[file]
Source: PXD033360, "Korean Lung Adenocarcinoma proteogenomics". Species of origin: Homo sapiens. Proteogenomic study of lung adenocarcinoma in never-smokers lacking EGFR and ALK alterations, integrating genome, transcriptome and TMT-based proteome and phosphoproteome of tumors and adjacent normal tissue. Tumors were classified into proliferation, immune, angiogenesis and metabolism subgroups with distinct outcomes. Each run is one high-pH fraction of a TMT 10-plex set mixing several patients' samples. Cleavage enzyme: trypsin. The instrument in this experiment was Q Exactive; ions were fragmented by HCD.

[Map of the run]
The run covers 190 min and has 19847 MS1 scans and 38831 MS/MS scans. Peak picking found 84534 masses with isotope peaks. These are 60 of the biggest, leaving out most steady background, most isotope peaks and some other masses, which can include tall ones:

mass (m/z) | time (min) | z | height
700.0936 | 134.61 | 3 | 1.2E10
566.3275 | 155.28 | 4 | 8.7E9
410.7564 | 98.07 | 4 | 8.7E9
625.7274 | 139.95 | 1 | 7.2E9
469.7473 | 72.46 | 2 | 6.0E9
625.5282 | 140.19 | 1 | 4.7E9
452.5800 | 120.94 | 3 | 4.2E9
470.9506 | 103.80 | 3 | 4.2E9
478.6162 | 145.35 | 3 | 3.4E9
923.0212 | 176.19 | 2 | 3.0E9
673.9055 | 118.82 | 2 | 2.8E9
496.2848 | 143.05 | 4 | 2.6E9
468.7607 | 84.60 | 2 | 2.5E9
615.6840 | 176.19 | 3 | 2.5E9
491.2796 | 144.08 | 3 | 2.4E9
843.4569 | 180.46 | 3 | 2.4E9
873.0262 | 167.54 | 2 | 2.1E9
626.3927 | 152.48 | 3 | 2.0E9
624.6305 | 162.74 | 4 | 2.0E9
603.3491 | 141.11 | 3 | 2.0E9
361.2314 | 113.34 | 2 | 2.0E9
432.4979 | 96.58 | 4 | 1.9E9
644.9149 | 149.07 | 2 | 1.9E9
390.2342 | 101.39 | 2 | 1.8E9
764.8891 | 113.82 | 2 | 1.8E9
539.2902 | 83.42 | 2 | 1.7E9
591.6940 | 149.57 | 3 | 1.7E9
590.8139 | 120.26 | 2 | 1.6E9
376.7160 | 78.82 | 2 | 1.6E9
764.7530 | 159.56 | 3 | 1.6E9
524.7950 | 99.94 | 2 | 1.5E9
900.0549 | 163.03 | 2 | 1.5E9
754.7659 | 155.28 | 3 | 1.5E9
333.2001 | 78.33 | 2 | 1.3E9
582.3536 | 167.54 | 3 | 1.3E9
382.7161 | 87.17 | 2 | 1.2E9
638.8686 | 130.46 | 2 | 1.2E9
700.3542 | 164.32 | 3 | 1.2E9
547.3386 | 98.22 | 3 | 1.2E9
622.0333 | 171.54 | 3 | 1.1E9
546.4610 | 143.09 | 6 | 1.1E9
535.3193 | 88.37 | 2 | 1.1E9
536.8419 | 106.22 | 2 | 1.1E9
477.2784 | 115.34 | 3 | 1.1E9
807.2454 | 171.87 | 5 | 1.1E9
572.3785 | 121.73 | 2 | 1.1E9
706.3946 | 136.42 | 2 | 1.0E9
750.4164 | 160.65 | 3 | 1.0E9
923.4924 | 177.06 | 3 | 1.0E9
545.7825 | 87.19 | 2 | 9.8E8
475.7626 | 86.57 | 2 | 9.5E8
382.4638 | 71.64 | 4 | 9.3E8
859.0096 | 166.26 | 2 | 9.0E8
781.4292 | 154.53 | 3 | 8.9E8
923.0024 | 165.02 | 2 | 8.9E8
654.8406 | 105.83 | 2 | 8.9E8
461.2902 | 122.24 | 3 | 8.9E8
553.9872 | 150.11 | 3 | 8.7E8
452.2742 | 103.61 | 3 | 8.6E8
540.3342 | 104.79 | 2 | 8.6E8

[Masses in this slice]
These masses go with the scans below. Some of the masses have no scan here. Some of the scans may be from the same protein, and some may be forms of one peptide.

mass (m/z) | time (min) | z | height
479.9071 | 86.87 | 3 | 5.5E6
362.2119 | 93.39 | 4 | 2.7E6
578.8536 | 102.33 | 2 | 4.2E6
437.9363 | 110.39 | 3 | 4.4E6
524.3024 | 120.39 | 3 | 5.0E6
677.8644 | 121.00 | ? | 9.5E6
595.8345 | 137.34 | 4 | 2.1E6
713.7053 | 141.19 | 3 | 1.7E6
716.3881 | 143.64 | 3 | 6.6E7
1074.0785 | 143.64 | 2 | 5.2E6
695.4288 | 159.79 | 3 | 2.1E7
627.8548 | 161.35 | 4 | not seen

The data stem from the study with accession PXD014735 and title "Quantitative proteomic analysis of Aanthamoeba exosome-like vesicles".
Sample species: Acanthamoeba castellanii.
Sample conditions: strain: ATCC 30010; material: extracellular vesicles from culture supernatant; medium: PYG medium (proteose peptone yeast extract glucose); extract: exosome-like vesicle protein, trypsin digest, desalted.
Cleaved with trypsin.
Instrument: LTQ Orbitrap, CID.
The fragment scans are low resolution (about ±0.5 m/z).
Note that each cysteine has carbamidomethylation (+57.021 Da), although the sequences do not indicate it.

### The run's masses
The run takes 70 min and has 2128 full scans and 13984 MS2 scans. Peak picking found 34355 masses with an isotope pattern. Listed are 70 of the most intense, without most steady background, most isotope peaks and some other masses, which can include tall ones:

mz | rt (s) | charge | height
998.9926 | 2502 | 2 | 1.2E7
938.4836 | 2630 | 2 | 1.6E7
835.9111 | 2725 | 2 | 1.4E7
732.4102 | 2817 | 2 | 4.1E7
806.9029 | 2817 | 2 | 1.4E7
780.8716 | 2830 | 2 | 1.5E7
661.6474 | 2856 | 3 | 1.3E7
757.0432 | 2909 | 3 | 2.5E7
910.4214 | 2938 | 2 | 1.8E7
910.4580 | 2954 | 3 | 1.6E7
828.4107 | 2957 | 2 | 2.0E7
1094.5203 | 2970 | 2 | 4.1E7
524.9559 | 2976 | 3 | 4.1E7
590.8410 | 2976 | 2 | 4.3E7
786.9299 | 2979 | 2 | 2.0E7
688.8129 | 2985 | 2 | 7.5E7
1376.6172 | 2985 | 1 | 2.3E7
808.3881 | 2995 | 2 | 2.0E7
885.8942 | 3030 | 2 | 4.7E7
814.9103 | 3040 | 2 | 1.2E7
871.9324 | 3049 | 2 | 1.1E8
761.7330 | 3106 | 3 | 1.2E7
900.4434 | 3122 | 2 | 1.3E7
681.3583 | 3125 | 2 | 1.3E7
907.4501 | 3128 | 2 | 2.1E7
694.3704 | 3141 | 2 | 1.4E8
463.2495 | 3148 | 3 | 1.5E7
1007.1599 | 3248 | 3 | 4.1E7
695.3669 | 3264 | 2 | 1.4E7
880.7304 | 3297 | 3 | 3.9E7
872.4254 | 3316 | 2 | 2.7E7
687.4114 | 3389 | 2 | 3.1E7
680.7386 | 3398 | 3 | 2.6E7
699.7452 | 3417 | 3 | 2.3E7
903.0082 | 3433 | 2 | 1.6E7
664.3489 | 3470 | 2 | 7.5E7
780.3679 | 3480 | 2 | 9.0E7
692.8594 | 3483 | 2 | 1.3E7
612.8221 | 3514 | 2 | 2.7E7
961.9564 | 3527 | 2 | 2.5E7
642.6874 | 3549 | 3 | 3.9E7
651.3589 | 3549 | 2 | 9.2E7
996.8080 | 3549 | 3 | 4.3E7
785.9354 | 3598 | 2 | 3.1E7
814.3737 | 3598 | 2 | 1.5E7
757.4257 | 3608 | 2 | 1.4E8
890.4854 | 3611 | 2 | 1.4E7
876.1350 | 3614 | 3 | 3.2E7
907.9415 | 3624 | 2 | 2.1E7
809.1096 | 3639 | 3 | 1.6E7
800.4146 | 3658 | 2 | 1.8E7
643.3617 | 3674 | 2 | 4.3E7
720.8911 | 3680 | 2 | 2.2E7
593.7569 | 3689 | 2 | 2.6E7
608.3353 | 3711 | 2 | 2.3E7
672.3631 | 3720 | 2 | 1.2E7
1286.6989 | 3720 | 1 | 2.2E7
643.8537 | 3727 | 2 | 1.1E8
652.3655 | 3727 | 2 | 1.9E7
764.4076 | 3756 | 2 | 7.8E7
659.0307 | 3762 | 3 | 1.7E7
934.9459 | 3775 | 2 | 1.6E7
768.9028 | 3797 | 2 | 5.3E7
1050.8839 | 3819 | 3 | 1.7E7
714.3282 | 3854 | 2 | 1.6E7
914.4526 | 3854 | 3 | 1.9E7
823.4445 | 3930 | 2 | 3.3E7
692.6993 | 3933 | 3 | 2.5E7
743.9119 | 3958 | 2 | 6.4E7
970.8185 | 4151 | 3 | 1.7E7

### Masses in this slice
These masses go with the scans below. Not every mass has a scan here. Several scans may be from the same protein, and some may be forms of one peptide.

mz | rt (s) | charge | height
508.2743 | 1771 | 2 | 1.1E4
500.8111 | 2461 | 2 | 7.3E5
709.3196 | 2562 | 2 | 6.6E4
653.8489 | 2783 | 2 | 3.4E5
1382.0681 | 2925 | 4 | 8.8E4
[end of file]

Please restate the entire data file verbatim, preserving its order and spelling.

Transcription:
Source: PXD033360, "Korean Lung Adenocarcinoma proteogenomics". Species of origin: Homo sapiens. Proteogenomic study of lung adenocarcinoma in never-smokers lacking EGFR and ALK alterations, integrating genome, transcriptome and TMT-based proteome and phosphoproteome of tumors and adjacent normal tissue. Tumors were classified into proliferation, immune, angiogenesis and metabolism subgroups with distinct outcomes. Each run is one high-pH fraction of a TMT 10-plex set mixing several patients' samples. Cleavage enzyme: trypsin. The instrument in this experiment was Q Exactive; ions were fragmented by HCD.

[Map of the run]
The run covers 190 min and has 19847 MS1 scans and 38831 MS/MS scans. Peak picking found 84534 masses with isotope peaks. These are 60 of the biggest, leaving out most steady background, most isotope peaks and some other masses, which can include tall ones:

mass (m/z) | time (min) | z | height
700.0936 | 134.61 | 3 | 1.2E10
566.3275 | 155.28 | 4 | 8.7E9
410.7564 | 98.07 | 4 | 8.7E9
625.7274 | 139.95 | 1 | 7.2E9
469.7473 | 72.46 | 2 | 6.0E9
625.5282 | 140.19 | 1 | 4.7E9
452.5800 | 120.94 | 3 | 4.2E9
470.9506 | 103.80 | 3 | 4.2E9
478.6162 | 145.35 | 3 | 3.4E9
923.0212 | 176.19 | 2 | 3.0E9
673.9055 | 118.82 | 2 | 2.8E9
496.2848 | 143.05 | 4 | 2.6E9
468.7607 | 84.60 | 2 | 2.5E9
615.6840 | 176.19 | 3 | 2.5E9
491.2796 | 144.08 | 3 | 2.4E9
843.4569 | 180.46 | 3 | 2.4E9
873.0262 | 167.54 | 2 | 2.1E9
626.3927 | 152.48 | 3 | 2.0E9
624.6305 | 162.74 | 4 | 2.0E9
603.3491 | 141.11 | 3 | 2.0E9
361.2314 | 113.34 | 2 | 2.0E9
432.4979 | 96.58 | 4 | 1.9E9
644.9149 | 149.07 | 2 | 1.9E9
390.2342 | 101.39 | 2 | 1.8E9
764.8891 | 113.82 | 2 | 1.8E9
539.2902 | 83.42 | 2 | 1.7E9
591.6940 | 149.57 | 3 | 1.7E9
590.8139 | 120.26 | 2 | 1.6E9
376.7160 | 78.82 | 2 | 1.6E9
764.7530 | 159.56 | 3 | 1.6E9
524.7950 | 99.94 | 2 | 1.5E9
900.0549 | 163.03 | 2 | 1.5E9
754.7659 | 155.28 | 3 | 1.5E9
333.2001 | 78.33 | 2 | 1.3E9
582.3536 | 167.54 | 3 | 1.3E9
382.7161 | 87.17 | 2 | 1.2E9
638.8686 | 130.46 | 2 | 1.2E9
700.3542 | 164.32 | 3 | 1.2E9
547.3386 | 98.22 | 3 | 1.2E9
622.0333 | 171.54 | 3 | 1.1E9
546.4610 | 143.09 | 6 | 1.1E9
535.3193 | 88.37 | 2 | 1.1E9
536.8419 | 106.22 | 2 | 1.1E9
477.2784 | 115.34 | 3 | 1.1E9
807.2454 | 171.87 | 5 | 1.1E9
572.3785 | 121.73 | 2 | 1.1E9
706.3946 | 136.42 | 2 | 1.0E9
750.4164 | 160.65 | 3 | 1.0E9
923.4924 | 177.06 | 3 | 1.0E9
545.7825 | 87.19 | 2 | 9.8E8
475.7626 | 86.57 | 2 | 9.5E8
382.4638 | 71.64 | 4 | 9.3E8
859.0096 | 166.26 | 2 | 9.0E8
781.4292 | 154.53 | 3 | 8.9E8
923.0024 | 165.02 | 2 | 8.9E8
654.8406 | 105.83 | 2 | 8.9E8
461.2902 | 122.24 | 3 | 8.9E8
553.9872 | 150.11 | 3 | 8.7E8
452.2742 | 103.61 | 3 | 8.6E8
540.3342 | 104.79 | 2 | 8.6E8

[Masses in this slice]
These masses go with the scans below. Some of the masses have no scan here. Some of the scans may be from the same protein, and some may be forms of one peptide.

mass (m/z) | time (min) | z | height
479.9071 | 86.87 | 3 | 5.5E6
362.2119 | 93.39 | 4 | 2.7E6
578.8536 | 102.33 | 2 | 4.2E6
437.9363 | 110.39 | 3 | 4.4E6
524.3024 | 120.39 | 3 | 5.0E6
677.8644 | 121.00 | ? | 9.5E6
595.8345 | 137.34 | 4 | 2.1E6
713.7053 | 141.19 | 3 | 1.7E6
716.3881 | 143.64 | 3 | 6.6E7
1074.0785 | 143.64 | 2 | 5.2E6
695.4288 | 159.79 | 3 | 2.1E7
627.8548 | 161.35 | 4 | not seen

The data stem from the study with accession PXD014735 and title "Quantitative proteomic analysis of Aanthamoeba exosome-like vesicles".
Sample species: Acanthamoeba castellanii.
Sample conditions: strain: ATCC 30010; material: extracellular vesicles from culture supernatant; medium: PYG medium (proteose peptone yeast extract glucose); extract: exosome-like vesicle protein, trypsin digest, desalted.
Cleaved with trypsin.
Instrument: LTQ Orbitrap, CID.
The fragment scans are low resolution (about ±0.5 m/z).
Note that each cysteine has carbamidomethylation (+57.021 Da), although the sequences do not indicate it.

### The run's masses
The run takes 70 min and has 2128 full scans and 13984 MS2 scans. Peak picking found 34355 masses with an isotope pattern. Listed are 70 of the most intense, without most steady background, most isotope peaks and some other masses, which can include tall ones:

mz | rt (s) | charge | height
998.9926 | 2502 | 2 | 1.2E7
938.4836 | 2630 | 2 | 1.6E7
835.9111 | 2725 | 2 | 1.4E7
732.4102 | 2817 | 2 | 4.1E7
806.9029 | 2817 | 2 | 1.4E7
780.8716 | 2830 | 2 | 1.5E7
661.6474 | 2856 | 3 | 1.3E7
757.0432 | 2909 | 3 | 2.5E7
910.4214 | 2938 | 2 | 1.8E7
910.4580 | 2954 | 3 | 1.6E7
828.4107 | 2957 | 2 | 2.0E7
1094.5203 | 2970 | 2 | 4.1E7
524.9559 | 2976 | 3 | 4.1E7
590.8410 | 2976 | 2 | 4.3E7
786.9299 | 2979 | 2 | 2.0E7
688.8129 | 2985 | 2 | 7.5E7
1376.6172 | 2985 | 1 | 2.3E7
808.3881 | 2995 | 2 | 2.0E7
885.8942 | 3030 | 2 | 4.7E7
814.9103 | 3040 | 2 | 1.2E7
871.9324 | 3049 | 2 | 1.1E8
761.7330 | 3106 | 3 | 1.2E7
900.4434 | 3122 | 2 | 1.3E7
681.3583 | 3125 | 2 | 1.3E7
907.4501 | 3128 | 2 | 2.1E7
694.3704 | 3141 | 2 | 1.4E8
463.2495 | 3148 | 3 | 1.5E7
1007.1599 | 3248 | 3 | 4.1E7
695.3669 | 3264 | 2 | 1.4E7
880.7304 | 3297 | 3 | 3.9E7
872.4254 | 3316 | 2 | 2.7E7
687.4114 | 3389 | 2 | 3.1E7
680.7386 | 3398 | 3 | 2.6E7
699.7452 | 3417 | 3 | 2.3E7
903.0082 | 3433 | 2 | 1.6E7
664.3489 | 3470 | 2 | 7.5E7
780.3679 | 3480 | 2 | 9.0E7
692.8594 | 3483 | 2 | 1.3E7
612.8221 | 3514 | 2 | 2.7E7
961.9564 | 3527 | 2 | 2.5E7
642.6874 | 3549 | 3 | 3.9E7
651.3589 | 3549 | 2 | 9.2E7
996.8080 | 3549 | 3 | 4.3E7
785.9354 | 3598 | 2 | 3.1E7
814.3737 | 3598 | 2 | 1.5E7
757.4257 | 3608 | 2 | 1.4E8
890.4854 | 3611 | 2 | 1.4E7
876.1350 | 3614 | 3 | 3.2E7
907.9415 | 3624 | 2 | 2.1E7
809.1096 | 3639 | 3 | 1.6E7
800.4146 | 3658 | 2 | 1.8E7
643.3617 | 3674 | 2 | 4.3E7
720.8911 | 3680 | 2 | 2.2E7
593.7569 | 3689 | 2 | 2.6E7
608.3353 | 3711 | 2 | 2.3E7
672.3631 | 3720 | 2 | 1.2E7
1286.6989 | 3720 | 1 | 2.2E7
643.8537 | 3727 | 2 | 1.1E8
652.3655 | 3727 | 2 | 1.9E7
764.4076 | 3756 | 2 | 7.8E7
659.0307 | 3762 | 3 | 1.7E7
934.9459 | 3775 | 2 | 1.6E7
768.9028 | 3797 | 2 | 5.3E7
1050.8839 | 3819 | 3 | 1.7E7
714.3282 | 3854 | 2 | 1.6E7
914.4526 | 3854 | 3 | 1.9E7
823.4445 | 3930 | 2 | 3.3E7
692.6993 | 3933 | 3 | 2.5E7
743.9119 | 3958 | 2 | 6.4E7
970.8185 | 4151 | 3 | 1.7E7

### Masses in this slice
These masses go with the scans below. Not every mass has a scan here. Several scans may be from the same protein, and some may be forms of one peptide.

mz | rt (s) | charge | height
508.2743 | 1771 | 2 | 1.1E4
500.8111 | 2461 | 2 | 7.3E5
709.3196 | 2562 | 2 | 6.6E4
653.8489 | 2783 | 2 | 3.4E5
1382.0681 | 2925 | 4 | 8.8E4